Then, it was only in 2004 that the Department of Transportation created the Pipeline and Hazardous Materials Safety Administration (PHMSA), which is the agency directly in charge of developing and enforcing regulations in relation to hazmat transportation. Previously, PHMSA’s hazmat and pipeline safety programs were housed within the Transportation Department’s Research and Special Programs Administration (RSPA).

Hazmat Regulation Abroad

Regulators at the global level were a little faster to act. The United Nations Economic and Social Council (ECOSOC)’s publication of the first version of The UN Recommendations on the Transport of Dangerous Goods occurred in 1956. While it isn’t obligatory or legally binding on individual countries, this is the guiding document when it comes the establishing procedures regarding hazmat shipping. For example, all Skolnik barrels that bear a UN certification have been produced to the standards established by the most current version of these recommendations.   

The other crucial contribution to hazmat handling that the UN provides is the Globally Harmonized System of Classification and Labeling of Chemicals, developed in 1992. This is the set of rules that standardized the labeling of hazmat across borders, and is why we use the color coded diamond-shaped pictograms to designate which hazards are in what package.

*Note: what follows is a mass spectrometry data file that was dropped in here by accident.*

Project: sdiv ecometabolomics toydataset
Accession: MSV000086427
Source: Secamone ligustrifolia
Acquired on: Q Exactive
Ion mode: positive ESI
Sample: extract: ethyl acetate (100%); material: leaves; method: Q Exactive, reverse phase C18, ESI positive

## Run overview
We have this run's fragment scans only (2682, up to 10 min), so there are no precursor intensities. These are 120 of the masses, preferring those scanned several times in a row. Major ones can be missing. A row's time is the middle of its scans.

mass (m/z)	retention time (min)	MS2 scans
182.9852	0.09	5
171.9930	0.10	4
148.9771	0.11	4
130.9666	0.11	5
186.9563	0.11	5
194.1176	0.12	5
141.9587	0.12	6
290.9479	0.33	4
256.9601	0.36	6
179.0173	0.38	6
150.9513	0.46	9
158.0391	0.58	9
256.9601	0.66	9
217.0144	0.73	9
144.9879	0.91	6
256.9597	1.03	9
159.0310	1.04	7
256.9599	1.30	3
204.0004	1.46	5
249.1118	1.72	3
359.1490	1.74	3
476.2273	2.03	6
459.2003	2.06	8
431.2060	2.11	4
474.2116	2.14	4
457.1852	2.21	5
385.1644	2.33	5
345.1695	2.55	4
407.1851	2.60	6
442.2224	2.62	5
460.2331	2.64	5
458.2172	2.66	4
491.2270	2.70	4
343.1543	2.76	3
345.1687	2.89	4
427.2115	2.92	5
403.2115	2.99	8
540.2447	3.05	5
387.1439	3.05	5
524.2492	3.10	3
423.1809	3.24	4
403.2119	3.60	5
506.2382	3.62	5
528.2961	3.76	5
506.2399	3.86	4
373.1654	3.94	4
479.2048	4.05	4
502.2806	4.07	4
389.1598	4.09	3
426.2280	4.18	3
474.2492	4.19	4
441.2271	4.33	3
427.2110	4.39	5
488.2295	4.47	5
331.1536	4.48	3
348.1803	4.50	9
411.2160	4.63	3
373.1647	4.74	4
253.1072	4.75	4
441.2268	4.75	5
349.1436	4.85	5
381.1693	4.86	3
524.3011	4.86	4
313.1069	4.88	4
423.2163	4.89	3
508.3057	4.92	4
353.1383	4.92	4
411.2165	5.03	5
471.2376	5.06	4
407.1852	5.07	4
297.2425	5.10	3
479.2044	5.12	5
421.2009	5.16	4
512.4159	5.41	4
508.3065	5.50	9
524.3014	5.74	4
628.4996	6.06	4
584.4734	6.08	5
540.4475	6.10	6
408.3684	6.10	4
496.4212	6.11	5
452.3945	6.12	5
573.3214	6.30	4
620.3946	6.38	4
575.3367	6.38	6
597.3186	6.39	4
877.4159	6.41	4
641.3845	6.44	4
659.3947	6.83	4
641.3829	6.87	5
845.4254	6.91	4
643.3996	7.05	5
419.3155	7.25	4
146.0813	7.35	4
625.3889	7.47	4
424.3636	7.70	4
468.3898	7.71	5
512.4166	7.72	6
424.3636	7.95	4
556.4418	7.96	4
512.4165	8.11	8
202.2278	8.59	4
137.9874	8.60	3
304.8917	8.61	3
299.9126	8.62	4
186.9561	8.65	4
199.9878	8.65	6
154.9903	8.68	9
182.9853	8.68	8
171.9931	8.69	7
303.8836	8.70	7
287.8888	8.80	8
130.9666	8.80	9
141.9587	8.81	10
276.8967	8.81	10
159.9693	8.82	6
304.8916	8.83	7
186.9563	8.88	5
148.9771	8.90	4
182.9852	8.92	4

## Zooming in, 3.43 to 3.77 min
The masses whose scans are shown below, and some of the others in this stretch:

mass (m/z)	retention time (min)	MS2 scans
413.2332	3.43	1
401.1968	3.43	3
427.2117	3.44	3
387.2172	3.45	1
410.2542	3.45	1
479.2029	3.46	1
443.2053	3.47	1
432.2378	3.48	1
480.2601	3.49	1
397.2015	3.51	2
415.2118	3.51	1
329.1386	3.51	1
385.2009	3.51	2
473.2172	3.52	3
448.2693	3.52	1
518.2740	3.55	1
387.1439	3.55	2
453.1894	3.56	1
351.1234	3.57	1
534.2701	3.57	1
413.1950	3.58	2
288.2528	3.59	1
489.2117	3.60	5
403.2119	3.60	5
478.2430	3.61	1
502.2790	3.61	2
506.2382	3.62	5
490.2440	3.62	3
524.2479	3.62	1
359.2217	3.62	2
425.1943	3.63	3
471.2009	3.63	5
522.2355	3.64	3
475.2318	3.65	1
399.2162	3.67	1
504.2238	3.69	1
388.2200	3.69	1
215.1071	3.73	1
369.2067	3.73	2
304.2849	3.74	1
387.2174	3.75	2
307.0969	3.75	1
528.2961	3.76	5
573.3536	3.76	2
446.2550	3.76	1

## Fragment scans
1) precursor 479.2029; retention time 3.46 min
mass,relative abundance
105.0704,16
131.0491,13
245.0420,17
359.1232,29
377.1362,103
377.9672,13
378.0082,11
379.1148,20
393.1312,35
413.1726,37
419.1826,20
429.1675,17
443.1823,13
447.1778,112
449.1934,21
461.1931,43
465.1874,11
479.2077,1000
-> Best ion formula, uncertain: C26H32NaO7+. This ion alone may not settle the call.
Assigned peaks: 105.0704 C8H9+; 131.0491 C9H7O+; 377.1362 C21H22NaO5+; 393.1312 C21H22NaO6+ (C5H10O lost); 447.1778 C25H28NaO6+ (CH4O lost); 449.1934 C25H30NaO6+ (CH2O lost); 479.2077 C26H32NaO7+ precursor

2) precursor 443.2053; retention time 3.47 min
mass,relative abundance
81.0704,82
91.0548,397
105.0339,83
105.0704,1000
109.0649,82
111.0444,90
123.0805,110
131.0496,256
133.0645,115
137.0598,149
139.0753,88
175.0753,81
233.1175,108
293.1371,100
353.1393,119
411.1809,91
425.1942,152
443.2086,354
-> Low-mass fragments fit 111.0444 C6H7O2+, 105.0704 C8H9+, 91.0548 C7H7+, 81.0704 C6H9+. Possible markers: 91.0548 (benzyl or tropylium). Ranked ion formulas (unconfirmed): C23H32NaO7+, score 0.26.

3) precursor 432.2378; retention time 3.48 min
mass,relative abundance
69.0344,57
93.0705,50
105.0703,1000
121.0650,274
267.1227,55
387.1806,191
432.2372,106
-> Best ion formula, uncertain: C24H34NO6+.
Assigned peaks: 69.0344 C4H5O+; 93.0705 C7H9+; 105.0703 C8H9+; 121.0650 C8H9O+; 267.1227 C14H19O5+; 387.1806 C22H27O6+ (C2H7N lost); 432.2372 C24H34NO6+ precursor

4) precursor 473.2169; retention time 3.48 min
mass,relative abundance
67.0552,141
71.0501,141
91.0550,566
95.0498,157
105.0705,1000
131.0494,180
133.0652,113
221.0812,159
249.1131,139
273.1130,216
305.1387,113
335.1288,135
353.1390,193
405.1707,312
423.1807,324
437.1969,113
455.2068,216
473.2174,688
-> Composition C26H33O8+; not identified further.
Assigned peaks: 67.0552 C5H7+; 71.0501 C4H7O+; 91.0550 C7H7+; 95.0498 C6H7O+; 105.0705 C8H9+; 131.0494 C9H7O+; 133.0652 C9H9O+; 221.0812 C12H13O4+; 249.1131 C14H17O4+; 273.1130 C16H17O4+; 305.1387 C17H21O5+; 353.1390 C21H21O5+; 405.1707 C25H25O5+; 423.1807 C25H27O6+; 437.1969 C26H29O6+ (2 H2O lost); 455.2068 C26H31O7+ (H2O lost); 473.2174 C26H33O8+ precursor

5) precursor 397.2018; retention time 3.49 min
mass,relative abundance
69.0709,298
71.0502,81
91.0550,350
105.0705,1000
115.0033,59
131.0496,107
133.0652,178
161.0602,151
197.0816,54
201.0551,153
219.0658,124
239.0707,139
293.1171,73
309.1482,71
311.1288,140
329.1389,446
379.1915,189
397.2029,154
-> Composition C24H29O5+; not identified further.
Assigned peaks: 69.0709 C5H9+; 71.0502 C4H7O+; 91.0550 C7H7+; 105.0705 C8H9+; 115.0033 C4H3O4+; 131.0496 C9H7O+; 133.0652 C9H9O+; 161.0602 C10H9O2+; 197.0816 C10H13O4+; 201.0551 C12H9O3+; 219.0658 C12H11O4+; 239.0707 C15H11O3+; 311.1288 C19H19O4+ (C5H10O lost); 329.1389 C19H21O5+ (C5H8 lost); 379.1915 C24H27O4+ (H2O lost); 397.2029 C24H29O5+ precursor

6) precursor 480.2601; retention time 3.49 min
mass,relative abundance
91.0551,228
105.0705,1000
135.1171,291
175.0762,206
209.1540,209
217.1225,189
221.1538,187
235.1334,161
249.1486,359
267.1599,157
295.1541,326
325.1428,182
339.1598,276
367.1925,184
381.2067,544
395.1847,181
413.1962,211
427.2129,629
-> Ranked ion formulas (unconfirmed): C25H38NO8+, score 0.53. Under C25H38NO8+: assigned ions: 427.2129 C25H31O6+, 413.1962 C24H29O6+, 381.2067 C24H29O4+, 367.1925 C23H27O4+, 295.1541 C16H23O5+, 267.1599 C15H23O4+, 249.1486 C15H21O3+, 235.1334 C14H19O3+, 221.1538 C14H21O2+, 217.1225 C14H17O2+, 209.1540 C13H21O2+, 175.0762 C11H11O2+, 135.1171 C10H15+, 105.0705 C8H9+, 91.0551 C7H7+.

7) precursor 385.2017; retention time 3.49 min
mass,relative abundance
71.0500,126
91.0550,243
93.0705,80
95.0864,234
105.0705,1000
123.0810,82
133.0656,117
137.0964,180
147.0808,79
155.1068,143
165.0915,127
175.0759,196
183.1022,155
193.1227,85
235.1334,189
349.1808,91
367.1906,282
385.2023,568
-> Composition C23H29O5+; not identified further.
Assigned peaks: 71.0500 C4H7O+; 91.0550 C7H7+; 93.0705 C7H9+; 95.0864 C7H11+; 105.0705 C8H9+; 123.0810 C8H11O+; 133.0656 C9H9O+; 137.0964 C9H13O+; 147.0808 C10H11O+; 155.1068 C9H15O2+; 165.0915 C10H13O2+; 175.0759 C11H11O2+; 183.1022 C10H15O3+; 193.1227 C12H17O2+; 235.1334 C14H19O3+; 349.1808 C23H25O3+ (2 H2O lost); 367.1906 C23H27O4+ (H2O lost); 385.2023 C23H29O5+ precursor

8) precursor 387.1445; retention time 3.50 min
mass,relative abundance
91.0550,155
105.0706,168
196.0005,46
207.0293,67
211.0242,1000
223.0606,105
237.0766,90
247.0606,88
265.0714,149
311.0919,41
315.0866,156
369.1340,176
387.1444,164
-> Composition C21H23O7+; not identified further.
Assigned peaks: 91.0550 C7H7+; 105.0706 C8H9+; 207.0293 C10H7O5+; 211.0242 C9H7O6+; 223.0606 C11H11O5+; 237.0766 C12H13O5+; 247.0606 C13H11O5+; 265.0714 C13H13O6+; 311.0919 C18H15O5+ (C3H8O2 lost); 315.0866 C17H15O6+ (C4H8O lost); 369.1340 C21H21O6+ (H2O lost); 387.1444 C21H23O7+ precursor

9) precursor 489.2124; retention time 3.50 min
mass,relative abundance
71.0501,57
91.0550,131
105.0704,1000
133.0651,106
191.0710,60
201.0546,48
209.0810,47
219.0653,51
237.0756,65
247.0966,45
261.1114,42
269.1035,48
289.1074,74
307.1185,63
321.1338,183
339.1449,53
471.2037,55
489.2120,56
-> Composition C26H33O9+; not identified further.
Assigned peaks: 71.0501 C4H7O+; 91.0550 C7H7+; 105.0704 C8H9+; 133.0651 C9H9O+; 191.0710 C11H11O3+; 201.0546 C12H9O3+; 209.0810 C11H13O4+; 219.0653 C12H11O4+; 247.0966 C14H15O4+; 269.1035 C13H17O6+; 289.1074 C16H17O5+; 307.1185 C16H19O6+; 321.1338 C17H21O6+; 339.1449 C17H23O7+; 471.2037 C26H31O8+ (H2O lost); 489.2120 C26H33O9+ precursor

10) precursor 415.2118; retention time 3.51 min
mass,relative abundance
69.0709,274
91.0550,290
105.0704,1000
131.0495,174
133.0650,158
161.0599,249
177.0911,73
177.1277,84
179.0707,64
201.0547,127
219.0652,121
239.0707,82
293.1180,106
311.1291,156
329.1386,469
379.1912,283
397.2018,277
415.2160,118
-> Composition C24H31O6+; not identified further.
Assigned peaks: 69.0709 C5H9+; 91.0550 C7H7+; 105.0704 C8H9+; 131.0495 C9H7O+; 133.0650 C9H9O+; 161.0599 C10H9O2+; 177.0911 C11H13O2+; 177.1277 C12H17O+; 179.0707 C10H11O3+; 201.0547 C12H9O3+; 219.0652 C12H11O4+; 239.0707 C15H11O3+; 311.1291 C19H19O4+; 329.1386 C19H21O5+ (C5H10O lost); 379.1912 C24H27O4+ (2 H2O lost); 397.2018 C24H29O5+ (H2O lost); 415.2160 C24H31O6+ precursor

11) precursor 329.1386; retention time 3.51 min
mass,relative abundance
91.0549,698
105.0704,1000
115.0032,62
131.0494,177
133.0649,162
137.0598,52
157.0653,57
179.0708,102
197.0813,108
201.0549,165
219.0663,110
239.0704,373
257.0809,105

Further Hazmat Regulatory Bodies

Along with these major organizations, there are plenty of smaller, more specific groups that have their eyes set on specific topics, such as the International Air Transport Association, the International Maritime Organization and the Intergovernmental Organisation for International Carriage by Rail. These are just some of the groups who, as each name suggests, focus on their individual priorities and establish rules and regulations that are adopted, inspire and influence how we handle hazmat here in the states and abroad.


Whether you interact with dangerous goods daily or once in a blue moon, it’s important to not only be able to handle the immediate task of safely storing and transporting these goods, but to know where they fit in larger scheme. If you don’t know why you’re labeling a barrel as hazardous, then it’s easy to make a mistake, and there is little room for error when dealing with hazmat storage and transportation. Luckily, there are plenty of resources for any question you may have regarding hazmat and dangerous goods packaging. All of these organizations have multiple resources you can explore, and if it’s barrel-related, chances are we here at Skolnik can help out too.